While 2011 showed the slowest deforestation rate since records started being kept, it’s dependent upon mankind to preserve what nature intended to last forever.

Rainforest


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Some time ago, Orlando Science Center and a team from UCF’s Florida Interactive Entertainment Academy (FIEA) created a video game called Energize!

Energize! challenges the player to provide electricity to their growing community while keeping emissions minimized. The game, made possible by a grant from the Progress Energy Foundation and with additional support from the Turner Foundation, is now a featured component of the Science Center’s H2Now exhibit, which explores hydrogen power and alternative energy solutions.

During the game, players have five energy producers to choose from: fossil fuel, wind, solar, biomass, and nuclear.  Each form has tradeoffs. The player learns that it takes a combination of energy sources to achieve a balance between energy demand, economic needs and environmental concerns.

Play a few rounds of this award-winning game by visiting www.energizegame.com

In the meantime, here's a great video describing the game:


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It makes up at least 20 percent of the United States’ energy production but what exactly is nuclear energy?  Nuclear energy results from the fission or splitting of uranium atoms. Once the fission takes place, steam is generated from the heat and released through turbines. This process sounds simple enough, so why is it so controversial? Here we take a look at the pros and cons of nuclear energy:

nuclear-reactor

Read more...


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As awareness of the need for alternative energy sources has grown, scores of organizations to support this cause have emerged all around the world.  Locally, there are any number of organizations looking at achieve the goal of energy conservation and efficiency.  One organization that the Science Center has worked with is FREA – Florida Renewable Energy Association.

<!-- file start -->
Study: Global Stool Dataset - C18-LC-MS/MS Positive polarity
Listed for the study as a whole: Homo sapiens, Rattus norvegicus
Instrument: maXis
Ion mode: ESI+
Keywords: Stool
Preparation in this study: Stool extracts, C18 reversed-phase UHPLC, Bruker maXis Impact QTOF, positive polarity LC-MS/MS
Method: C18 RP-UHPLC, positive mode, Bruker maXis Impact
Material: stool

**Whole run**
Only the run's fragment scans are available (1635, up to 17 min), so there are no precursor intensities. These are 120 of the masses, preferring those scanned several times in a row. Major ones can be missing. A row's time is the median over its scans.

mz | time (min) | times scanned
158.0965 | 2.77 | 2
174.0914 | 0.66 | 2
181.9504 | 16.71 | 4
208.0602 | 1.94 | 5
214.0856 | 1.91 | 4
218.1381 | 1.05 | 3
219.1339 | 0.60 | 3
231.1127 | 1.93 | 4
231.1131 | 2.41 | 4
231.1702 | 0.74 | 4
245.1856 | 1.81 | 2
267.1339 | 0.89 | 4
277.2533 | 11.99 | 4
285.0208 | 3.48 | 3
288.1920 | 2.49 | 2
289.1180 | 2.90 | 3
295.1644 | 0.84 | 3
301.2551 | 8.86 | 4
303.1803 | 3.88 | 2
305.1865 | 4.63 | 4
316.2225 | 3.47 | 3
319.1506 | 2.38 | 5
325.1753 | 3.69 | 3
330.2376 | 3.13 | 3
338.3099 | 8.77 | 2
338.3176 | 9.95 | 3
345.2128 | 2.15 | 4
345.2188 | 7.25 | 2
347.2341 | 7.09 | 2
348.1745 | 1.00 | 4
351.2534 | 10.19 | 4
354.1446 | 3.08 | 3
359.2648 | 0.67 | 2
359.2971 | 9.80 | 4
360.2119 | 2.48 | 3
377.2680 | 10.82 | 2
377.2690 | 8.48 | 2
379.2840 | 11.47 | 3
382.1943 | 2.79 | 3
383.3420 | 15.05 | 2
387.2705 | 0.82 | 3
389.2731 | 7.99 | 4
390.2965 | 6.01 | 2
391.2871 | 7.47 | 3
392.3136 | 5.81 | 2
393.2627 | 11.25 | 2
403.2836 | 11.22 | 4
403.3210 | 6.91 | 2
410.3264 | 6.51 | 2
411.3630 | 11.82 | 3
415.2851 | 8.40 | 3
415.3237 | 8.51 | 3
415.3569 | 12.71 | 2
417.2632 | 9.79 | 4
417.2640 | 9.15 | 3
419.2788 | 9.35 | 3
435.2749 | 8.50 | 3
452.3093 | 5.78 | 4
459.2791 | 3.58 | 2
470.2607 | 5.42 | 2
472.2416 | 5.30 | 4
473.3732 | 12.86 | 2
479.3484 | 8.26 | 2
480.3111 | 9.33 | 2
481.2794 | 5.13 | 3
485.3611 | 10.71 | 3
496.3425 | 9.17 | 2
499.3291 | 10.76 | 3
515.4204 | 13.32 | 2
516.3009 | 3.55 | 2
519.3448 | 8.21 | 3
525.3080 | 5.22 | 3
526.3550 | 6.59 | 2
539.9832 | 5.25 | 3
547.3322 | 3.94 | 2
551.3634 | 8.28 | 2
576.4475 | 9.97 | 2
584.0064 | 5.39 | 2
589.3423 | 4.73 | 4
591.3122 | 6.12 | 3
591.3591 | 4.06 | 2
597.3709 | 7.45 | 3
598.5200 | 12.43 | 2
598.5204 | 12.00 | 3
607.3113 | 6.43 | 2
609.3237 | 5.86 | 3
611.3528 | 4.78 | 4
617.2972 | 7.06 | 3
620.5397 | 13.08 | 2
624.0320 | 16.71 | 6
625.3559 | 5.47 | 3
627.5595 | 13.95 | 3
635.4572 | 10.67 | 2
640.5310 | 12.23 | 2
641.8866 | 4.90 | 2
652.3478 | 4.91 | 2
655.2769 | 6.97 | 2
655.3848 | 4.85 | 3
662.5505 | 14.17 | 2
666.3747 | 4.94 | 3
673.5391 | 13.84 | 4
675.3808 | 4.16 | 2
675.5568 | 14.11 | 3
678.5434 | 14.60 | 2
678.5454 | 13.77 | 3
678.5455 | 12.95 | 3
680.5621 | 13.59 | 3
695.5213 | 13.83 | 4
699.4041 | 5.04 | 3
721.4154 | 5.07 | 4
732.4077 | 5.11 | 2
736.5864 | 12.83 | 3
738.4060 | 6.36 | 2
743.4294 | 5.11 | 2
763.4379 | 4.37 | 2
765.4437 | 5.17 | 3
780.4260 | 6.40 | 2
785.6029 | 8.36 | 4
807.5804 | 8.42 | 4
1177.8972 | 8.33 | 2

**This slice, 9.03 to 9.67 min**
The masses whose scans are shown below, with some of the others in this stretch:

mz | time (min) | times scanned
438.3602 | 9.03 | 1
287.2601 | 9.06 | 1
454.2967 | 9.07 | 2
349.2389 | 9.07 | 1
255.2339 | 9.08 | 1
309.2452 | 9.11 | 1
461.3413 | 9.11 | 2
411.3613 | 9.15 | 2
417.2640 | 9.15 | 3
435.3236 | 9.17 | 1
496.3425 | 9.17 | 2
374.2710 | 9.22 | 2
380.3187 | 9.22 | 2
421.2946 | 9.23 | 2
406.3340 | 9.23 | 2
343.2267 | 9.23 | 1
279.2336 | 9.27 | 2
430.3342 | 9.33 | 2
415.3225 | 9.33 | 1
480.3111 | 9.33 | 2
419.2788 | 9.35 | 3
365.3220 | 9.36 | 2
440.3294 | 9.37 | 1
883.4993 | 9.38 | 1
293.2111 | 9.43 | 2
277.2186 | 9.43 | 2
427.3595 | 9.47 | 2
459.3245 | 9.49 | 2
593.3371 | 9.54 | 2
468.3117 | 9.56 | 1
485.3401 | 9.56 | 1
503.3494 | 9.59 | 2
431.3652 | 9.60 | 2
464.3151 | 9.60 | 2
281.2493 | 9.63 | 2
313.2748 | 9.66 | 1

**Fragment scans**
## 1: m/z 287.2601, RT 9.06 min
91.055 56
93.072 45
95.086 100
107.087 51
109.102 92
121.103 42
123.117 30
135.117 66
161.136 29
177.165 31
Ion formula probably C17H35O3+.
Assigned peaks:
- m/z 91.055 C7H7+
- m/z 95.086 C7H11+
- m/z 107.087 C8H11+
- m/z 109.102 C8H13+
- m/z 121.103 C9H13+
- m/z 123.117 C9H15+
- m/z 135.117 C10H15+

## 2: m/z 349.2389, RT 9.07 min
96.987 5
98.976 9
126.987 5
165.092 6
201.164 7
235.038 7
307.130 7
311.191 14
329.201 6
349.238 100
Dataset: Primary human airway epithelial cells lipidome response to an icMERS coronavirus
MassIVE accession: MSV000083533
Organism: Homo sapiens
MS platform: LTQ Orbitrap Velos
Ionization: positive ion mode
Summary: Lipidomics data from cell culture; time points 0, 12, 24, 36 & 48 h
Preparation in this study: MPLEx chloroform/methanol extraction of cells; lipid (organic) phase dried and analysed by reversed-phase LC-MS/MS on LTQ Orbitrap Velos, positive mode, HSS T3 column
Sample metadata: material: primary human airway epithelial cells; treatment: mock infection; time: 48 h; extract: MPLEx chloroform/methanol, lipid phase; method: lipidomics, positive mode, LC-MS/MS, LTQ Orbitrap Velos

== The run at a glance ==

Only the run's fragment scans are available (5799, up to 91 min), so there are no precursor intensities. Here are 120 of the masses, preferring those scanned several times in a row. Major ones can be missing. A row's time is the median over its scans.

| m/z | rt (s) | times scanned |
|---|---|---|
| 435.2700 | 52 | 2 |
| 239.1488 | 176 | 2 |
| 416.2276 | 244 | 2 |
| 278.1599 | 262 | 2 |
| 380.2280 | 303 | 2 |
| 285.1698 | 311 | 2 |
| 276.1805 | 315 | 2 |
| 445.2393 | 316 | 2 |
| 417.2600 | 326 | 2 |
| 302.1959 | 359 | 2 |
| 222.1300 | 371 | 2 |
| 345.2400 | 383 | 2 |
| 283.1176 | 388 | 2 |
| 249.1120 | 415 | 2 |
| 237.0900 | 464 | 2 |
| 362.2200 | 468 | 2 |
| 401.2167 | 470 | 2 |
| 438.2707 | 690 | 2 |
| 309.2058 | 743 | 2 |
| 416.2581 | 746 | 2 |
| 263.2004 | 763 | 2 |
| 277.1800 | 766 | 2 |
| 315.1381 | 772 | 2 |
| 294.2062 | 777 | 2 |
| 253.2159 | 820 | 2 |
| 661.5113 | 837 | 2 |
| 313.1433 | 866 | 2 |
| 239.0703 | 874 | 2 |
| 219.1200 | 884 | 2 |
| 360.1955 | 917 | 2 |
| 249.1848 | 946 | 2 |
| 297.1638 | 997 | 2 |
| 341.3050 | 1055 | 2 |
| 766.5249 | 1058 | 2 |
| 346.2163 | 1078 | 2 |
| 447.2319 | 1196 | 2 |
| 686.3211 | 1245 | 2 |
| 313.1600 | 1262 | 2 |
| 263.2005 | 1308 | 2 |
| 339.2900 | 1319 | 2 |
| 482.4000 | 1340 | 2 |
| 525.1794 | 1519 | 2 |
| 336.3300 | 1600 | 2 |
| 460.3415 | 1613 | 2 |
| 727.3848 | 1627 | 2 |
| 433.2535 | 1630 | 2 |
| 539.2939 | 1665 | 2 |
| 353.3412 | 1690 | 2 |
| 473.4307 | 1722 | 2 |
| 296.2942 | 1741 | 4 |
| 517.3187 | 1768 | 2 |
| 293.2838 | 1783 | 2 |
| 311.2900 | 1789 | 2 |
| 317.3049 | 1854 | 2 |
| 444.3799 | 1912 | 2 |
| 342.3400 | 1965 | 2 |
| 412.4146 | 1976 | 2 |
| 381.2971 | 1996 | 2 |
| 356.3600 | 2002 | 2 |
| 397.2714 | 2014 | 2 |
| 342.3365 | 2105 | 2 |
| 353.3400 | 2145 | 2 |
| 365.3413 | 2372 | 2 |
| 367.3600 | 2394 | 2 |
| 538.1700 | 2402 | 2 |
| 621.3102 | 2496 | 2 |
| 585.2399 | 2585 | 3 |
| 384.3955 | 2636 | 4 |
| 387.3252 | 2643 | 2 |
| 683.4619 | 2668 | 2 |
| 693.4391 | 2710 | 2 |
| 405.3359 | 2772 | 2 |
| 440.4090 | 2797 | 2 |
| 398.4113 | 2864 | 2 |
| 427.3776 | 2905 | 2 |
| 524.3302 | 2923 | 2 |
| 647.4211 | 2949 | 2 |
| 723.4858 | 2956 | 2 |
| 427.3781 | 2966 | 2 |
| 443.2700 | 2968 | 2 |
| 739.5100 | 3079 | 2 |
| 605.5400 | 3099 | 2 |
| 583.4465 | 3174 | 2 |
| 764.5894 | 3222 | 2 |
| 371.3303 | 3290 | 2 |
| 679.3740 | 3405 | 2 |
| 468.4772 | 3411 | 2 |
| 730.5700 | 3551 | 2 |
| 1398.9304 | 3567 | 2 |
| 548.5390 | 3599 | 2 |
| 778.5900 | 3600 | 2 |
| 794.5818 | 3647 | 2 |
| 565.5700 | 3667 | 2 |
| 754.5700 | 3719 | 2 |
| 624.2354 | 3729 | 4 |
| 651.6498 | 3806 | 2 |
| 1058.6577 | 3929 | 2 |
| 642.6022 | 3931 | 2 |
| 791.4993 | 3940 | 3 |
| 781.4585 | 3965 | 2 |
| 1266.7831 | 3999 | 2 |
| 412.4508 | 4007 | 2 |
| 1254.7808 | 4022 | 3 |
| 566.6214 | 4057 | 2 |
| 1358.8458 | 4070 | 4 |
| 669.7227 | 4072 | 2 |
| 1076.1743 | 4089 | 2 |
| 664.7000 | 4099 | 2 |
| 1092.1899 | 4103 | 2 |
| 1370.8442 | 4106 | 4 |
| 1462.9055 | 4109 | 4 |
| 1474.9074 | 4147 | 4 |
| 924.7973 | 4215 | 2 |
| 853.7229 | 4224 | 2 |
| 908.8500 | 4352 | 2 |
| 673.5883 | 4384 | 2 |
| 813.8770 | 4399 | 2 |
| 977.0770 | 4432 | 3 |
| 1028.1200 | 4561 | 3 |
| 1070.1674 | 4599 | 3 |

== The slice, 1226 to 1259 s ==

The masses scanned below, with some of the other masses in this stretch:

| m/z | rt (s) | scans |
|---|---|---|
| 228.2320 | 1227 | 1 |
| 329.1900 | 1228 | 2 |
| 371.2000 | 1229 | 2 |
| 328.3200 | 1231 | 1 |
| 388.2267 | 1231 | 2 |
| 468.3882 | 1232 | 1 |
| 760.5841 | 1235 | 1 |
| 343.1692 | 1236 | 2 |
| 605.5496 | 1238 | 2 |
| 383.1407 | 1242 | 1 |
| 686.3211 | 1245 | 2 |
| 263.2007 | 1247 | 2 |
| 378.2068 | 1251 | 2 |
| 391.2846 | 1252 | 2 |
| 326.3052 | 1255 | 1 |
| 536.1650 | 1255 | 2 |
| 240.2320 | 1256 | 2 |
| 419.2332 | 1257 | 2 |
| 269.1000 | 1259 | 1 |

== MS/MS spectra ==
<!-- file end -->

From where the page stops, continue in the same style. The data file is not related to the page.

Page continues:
The mission of FREA is simple.  As stated on its web site, “The Florida Renewable Energy Association is dedicated to expanding the use of clean, renewable energy technologies through public awareness, political advocacy, and individual initiative. “

Acting on the belief that all Floridians have an inherent right to a clean, sustainable environment and a corresponding belief that Floridians can pursue clean, renewable sources of energy without compromising opportunities for sustained economic growth, FREA provides seminars on energy efficiency, solar energy, and alternative fuel vehicles and tries to work with similar organizations to advocate policies that will make Florida a leader in  renewable energy development and use.

To become a member of FRA, simply click here.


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777 E. Princeton Street • Orlando, Florida 32803 • Phone: 407.514.2000 • TTY: 407.514.2005 • Toll Free: 888.OSC.4FUN • Email: gservices@osc.org
  Orlando Science Center is supported by United Arts of Central Florida, host of power2give.org/centralflorida and the collaborative Campaign for the Arts.